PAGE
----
You may think that the life of a property developer is all fast cars, slick banter and wheeler-dealing. But during my forty-odd years in the business – while I have encountered a few cliché characters – most people who develop property are just ordinary folk. Misconceptions about the people in the business are partly down to ‘civilians’ misunderstanding what property development is in the first place.
At one end of the property development spectrum there are huge projects such as building housing estates or even new towns, and at the other end there is adding an extension to your home. Somewhere in the middle is where I encourage you to look.
Small-scale development is where we either create a small number of new-build properties or take an existing small commercial building and convert it into flats or houses. It could be turning a small office building into apartments or putting flats above a shop. Typically, we’re looking at building four to twenty units and would target a profit of between £100k and £500k. For my money, this is the sweet spot – the numbers are very attractive from a personal point of view, yet these jobs still sit very much at the bottom end of the scale in the development world.
Oligarch status not required
Small-scale property developers typically need a lot less cash behind them than other property investors such as landlords or flippers. And that’s because of two key reasons.
Firstly, there’s a whole market of commercial lenders out there who specialise in development finance. They will typically lend developers (including first-time developers) up to 70% of the land/property purchase price, and then the same lender will also fund 100% of the development costs.
The second reason is that these lenders allow developers to borrow much of their deposit from private investors (who are paid a handsome return for doing so). Lenders usually like the developer to have some skin in the game, but it’s typically a small fraction of the overall total. Compared to the average buy-to-let deposit, which is currently around £70k, small-scale developers are usually required to put in a far smaller amount of their own funds. So, yes, you need money to fund a development project, but most of it is someone else’s.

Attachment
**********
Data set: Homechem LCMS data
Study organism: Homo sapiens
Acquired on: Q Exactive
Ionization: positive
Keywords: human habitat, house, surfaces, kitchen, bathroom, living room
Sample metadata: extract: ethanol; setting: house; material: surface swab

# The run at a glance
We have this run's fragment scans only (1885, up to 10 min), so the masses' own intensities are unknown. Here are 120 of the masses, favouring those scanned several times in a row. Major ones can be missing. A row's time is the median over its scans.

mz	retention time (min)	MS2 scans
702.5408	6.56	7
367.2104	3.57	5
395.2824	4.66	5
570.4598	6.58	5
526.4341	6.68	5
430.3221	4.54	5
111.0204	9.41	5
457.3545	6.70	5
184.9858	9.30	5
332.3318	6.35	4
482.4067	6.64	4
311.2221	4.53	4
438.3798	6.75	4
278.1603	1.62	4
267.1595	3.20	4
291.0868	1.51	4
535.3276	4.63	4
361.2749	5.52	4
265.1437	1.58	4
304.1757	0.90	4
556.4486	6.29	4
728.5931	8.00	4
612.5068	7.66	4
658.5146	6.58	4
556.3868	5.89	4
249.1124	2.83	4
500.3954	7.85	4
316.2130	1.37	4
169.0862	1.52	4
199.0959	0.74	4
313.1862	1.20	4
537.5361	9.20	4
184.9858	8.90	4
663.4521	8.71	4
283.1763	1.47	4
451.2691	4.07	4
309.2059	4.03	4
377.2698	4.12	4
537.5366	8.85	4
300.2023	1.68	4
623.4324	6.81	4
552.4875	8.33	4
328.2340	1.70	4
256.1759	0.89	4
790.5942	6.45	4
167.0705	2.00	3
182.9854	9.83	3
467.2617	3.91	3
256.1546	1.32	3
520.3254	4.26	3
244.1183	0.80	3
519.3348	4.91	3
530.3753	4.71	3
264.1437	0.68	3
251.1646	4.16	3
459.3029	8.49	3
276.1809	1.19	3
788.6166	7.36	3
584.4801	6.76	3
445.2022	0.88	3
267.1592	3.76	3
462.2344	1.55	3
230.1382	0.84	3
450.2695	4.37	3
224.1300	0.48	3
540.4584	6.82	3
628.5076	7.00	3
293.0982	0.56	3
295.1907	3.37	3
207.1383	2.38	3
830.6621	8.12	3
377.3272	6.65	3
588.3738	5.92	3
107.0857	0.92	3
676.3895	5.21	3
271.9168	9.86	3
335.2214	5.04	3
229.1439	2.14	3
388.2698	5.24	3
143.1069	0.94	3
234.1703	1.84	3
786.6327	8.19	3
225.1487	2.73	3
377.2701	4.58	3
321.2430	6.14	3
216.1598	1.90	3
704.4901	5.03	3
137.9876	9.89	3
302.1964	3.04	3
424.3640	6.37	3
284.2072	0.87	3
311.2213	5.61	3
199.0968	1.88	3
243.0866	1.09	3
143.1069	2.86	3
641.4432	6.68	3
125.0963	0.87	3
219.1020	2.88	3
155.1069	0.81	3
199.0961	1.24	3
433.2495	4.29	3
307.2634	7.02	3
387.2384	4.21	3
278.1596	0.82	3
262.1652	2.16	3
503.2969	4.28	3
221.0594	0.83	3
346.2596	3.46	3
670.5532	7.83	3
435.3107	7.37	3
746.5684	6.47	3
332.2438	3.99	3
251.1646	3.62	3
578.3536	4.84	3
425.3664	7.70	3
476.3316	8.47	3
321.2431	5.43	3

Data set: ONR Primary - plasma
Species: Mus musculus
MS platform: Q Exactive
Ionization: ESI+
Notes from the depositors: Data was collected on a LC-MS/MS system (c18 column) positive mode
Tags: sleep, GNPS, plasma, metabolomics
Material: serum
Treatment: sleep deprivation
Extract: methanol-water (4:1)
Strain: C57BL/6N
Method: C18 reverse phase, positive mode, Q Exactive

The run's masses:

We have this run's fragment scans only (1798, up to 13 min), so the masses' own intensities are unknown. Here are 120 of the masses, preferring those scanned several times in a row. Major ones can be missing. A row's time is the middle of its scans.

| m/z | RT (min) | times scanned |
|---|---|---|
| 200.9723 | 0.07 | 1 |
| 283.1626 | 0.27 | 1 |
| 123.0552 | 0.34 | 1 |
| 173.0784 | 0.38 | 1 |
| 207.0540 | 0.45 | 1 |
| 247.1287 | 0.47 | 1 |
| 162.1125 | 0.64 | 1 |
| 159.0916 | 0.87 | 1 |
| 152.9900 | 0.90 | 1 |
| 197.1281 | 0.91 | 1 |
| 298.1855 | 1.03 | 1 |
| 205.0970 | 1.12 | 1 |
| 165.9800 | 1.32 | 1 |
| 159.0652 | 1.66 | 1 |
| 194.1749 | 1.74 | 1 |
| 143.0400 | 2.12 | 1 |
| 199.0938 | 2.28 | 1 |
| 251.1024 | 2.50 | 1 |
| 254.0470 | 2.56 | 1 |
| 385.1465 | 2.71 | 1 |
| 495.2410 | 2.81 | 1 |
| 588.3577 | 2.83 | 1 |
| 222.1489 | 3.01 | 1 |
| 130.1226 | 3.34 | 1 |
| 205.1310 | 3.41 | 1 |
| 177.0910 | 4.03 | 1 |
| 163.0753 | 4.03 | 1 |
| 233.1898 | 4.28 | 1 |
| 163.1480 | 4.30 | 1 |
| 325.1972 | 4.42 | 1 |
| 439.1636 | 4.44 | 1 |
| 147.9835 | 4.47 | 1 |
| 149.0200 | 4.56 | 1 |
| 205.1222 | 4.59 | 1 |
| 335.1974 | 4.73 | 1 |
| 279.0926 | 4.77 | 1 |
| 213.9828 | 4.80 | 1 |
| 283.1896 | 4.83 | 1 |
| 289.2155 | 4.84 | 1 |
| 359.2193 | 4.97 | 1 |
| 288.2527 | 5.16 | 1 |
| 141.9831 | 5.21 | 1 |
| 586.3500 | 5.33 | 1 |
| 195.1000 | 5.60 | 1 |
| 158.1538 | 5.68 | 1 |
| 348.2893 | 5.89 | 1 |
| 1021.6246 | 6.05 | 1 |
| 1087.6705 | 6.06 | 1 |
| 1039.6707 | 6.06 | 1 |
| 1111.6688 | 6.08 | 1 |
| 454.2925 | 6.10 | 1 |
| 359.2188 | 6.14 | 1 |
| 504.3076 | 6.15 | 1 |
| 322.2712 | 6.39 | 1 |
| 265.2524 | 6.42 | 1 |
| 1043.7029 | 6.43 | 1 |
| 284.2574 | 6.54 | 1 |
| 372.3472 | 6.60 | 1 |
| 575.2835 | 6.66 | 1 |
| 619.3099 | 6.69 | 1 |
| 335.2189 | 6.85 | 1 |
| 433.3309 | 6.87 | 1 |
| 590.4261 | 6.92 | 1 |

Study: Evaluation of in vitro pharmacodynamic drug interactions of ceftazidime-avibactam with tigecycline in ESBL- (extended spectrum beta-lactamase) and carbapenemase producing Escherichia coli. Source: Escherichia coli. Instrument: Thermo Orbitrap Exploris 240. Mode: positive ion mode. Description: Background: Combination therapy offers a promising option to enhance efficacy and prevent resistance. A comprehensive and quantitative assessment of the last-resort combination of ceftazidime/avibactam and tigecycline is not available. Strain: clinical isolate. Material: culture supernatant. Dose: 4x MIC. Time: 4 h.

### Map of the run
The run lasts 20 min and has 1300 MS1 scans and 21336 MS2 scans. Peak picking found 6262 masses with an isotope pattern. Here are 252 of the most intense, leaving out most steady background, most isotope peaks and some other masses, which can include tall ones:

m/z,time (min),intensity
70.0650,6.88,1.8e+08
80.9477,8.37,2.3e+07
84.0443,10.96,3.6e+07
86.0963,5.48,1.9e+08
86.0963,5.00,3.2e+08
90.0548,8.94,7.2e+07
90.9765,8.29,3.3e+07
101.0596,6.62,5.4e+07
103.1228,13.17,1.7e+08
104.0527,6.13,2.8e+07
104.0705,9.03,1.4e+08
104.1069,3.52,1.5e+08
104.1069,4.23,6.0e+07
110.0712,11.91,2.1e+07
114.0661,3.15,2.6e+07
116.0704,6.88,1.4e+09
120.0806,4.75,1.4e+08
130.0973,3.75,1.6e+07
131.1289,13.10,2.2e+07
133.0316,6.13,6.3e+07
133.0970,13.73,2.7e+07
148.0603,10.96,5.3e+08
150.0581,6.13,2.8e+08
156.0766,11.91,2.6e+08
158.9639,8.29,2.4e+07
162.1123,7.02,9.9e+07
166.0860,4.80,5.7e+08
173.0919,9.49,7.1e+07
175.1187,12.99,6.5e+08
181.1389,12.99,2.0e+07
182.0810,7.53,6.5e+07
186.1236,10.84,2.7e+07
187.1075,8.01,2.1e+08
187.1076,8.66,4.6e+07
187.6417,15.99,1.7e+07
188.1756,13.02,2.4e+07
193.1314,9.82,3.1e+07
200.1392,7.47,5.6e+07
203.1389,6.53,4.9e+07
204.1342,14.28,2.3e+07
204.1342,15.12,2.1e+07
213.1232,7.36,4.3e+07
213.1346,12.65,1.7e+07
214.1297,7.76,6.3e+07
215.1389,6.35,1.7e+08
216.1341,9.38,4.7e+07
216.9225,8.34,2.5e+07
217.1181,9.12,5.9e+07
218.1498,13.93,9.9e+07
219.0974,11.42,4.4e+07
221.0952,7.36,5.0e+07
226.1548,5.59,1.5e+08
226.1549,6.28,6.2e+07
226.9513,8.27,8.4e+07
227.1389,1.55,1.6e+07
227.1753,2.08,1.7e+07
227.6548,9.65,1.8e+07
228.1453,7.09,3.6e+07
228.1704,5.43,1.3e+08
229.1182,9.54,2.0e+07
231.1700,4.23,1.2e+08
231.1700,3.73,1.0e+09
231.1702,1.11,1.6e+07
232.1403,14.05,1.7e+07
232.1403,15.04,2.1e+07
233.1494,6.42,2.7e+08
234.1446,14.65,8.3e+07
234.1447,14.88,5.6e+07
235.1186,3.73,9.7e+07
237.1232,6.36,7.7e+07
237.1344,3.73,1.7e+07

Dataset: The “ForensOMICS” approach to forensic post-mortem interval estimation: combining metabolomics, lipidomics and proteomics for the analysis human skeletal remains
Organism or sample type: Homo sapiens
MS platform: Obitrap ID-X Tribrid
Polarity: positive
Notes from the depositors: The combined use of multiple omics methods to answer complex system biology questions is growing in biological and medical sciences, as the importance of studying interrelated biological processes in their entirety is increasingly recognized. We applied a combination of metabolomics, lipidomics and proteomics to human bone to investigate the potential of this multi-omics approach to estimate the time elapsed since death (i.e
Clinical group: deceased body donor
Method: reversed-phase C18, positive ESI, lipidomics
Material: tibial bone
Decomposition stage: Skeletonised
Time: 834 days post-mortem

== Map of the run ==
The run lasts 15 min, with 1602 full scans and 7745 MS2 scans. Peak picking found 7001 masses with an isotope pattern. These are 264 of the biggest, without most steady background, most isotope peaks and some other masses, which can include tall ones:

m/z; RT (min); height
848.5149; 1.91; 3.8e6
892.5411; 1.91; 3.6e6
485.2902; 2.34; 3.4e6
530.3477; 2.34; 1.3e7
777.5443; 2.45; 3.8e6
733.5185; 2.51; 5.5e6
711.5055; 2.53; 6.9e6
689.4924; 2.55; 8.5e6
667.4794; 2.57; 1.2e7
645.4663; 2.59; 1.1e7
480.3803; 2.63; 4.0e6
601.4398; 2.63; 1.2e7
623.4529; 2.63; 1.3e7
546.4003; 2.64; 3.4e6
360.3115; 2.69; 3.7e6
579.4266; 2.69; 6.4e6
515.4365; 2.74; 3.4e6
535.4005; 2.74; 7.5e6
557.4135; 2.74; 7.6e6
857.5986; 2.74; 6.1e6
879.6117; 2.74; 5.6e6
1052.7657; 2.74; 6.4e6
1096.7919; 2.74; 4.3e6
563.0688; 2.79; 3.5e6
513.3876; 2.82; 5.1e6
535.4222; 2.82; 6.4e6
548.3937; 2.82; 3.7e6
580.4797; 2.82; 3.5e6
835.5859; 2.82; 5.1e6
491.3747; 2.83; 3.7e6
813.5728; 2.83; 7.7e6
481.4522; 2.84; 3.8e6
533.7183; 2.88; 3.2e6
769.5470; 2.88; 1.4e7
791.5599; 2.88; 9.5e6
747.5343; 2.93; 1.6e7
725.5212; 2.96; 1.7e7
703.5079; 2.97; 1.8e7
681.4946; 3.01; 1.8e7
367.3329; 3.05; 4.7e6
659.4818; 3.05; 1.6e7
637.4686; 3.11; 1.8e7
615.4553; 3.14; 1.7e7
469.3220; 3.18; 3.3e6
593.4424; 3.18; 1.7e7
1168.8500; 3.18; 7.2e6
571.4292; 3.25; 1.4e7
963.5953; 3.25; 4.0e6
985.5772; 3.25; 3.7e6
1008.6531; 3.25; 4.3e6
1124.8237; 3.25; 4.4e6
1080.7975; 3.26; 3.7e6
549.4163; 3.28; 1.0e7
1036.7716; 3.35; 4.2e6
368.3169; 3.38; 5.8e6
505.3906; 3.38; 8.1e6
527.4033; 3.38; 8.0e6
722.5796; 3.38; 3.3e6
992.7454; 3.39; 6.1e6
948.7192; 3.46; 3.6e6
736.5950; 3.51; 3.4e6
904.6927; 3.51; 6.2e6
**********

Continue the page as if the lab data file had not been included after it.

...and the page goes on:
The skills you need in this type of development are akin to that of a CEO. Your job is to find a project, crunch the numbers, arrange the finance, and build a team to deliver it.
4 Core skills you must have
- You need to be able to run your development as a business. Far too many first-time developers fail to operate their venture as a business, so they can all too often come unstuck. Being business-minded does not mean having pots of business experience – you simply need to know and apply the fundamentals.
- You need organisational skills. While it will be other people’s job to manage things on site, you still need to find and analyse potential deals, and this isn’t simply a case of taking five minutes to pluck one off Rightmove or Estates Gazette. You’ll potentially have to kiss quite a few frogs, which means managing a large pipeline of opportunities. This can quickly become an unholy mess if you lack any organisational skills.
- You need good management skills. Property development must be just about the most highly leveraged business there is. However, it is still incumbent on you as the developer to call the shots and make the executive decisions. You can’t simply sit back and collect a cheque at the end; you need to manage the people that are managing your project. Again, this is very much CEO territory, but it’s essential to ensure a successful outcome.
- You need good old-fashioned people skills. Property development is a people business and, while much of the developer’s work can be done from the comfort of a home laptop outside office hours, your success will ultimately depend on the relationships you establish with a small but very important group of people. These include the commercial agents who will find you deals, the professional team that will bring your project to life, the commercial lenders who will advance you the vast bulk of the money you need and, of course, those private investors that will prevent you having to fund the entire deposit yourself. All these people have money riding on their relationship with you, and you must be able to inspire their trust in your ability to deliver a project by playing your CEO role successfully and professionally. No one will be vetting your brick-laying skills, but they willwant to have confidence in the person that’s running the show.
As buy-to-let investing loses its gloss, it’s perhaps unsurprising that many landlords are now switching to development as a core strategy. Many people already possess the skills to develop property. And at the small-scale end of the market, there’s currently a very ripe opportunity for those willing to do so.
Ritchie Clapson CEng is an established developer, author, industry commentator, and co-founder of the leading property development training company propertyCEO.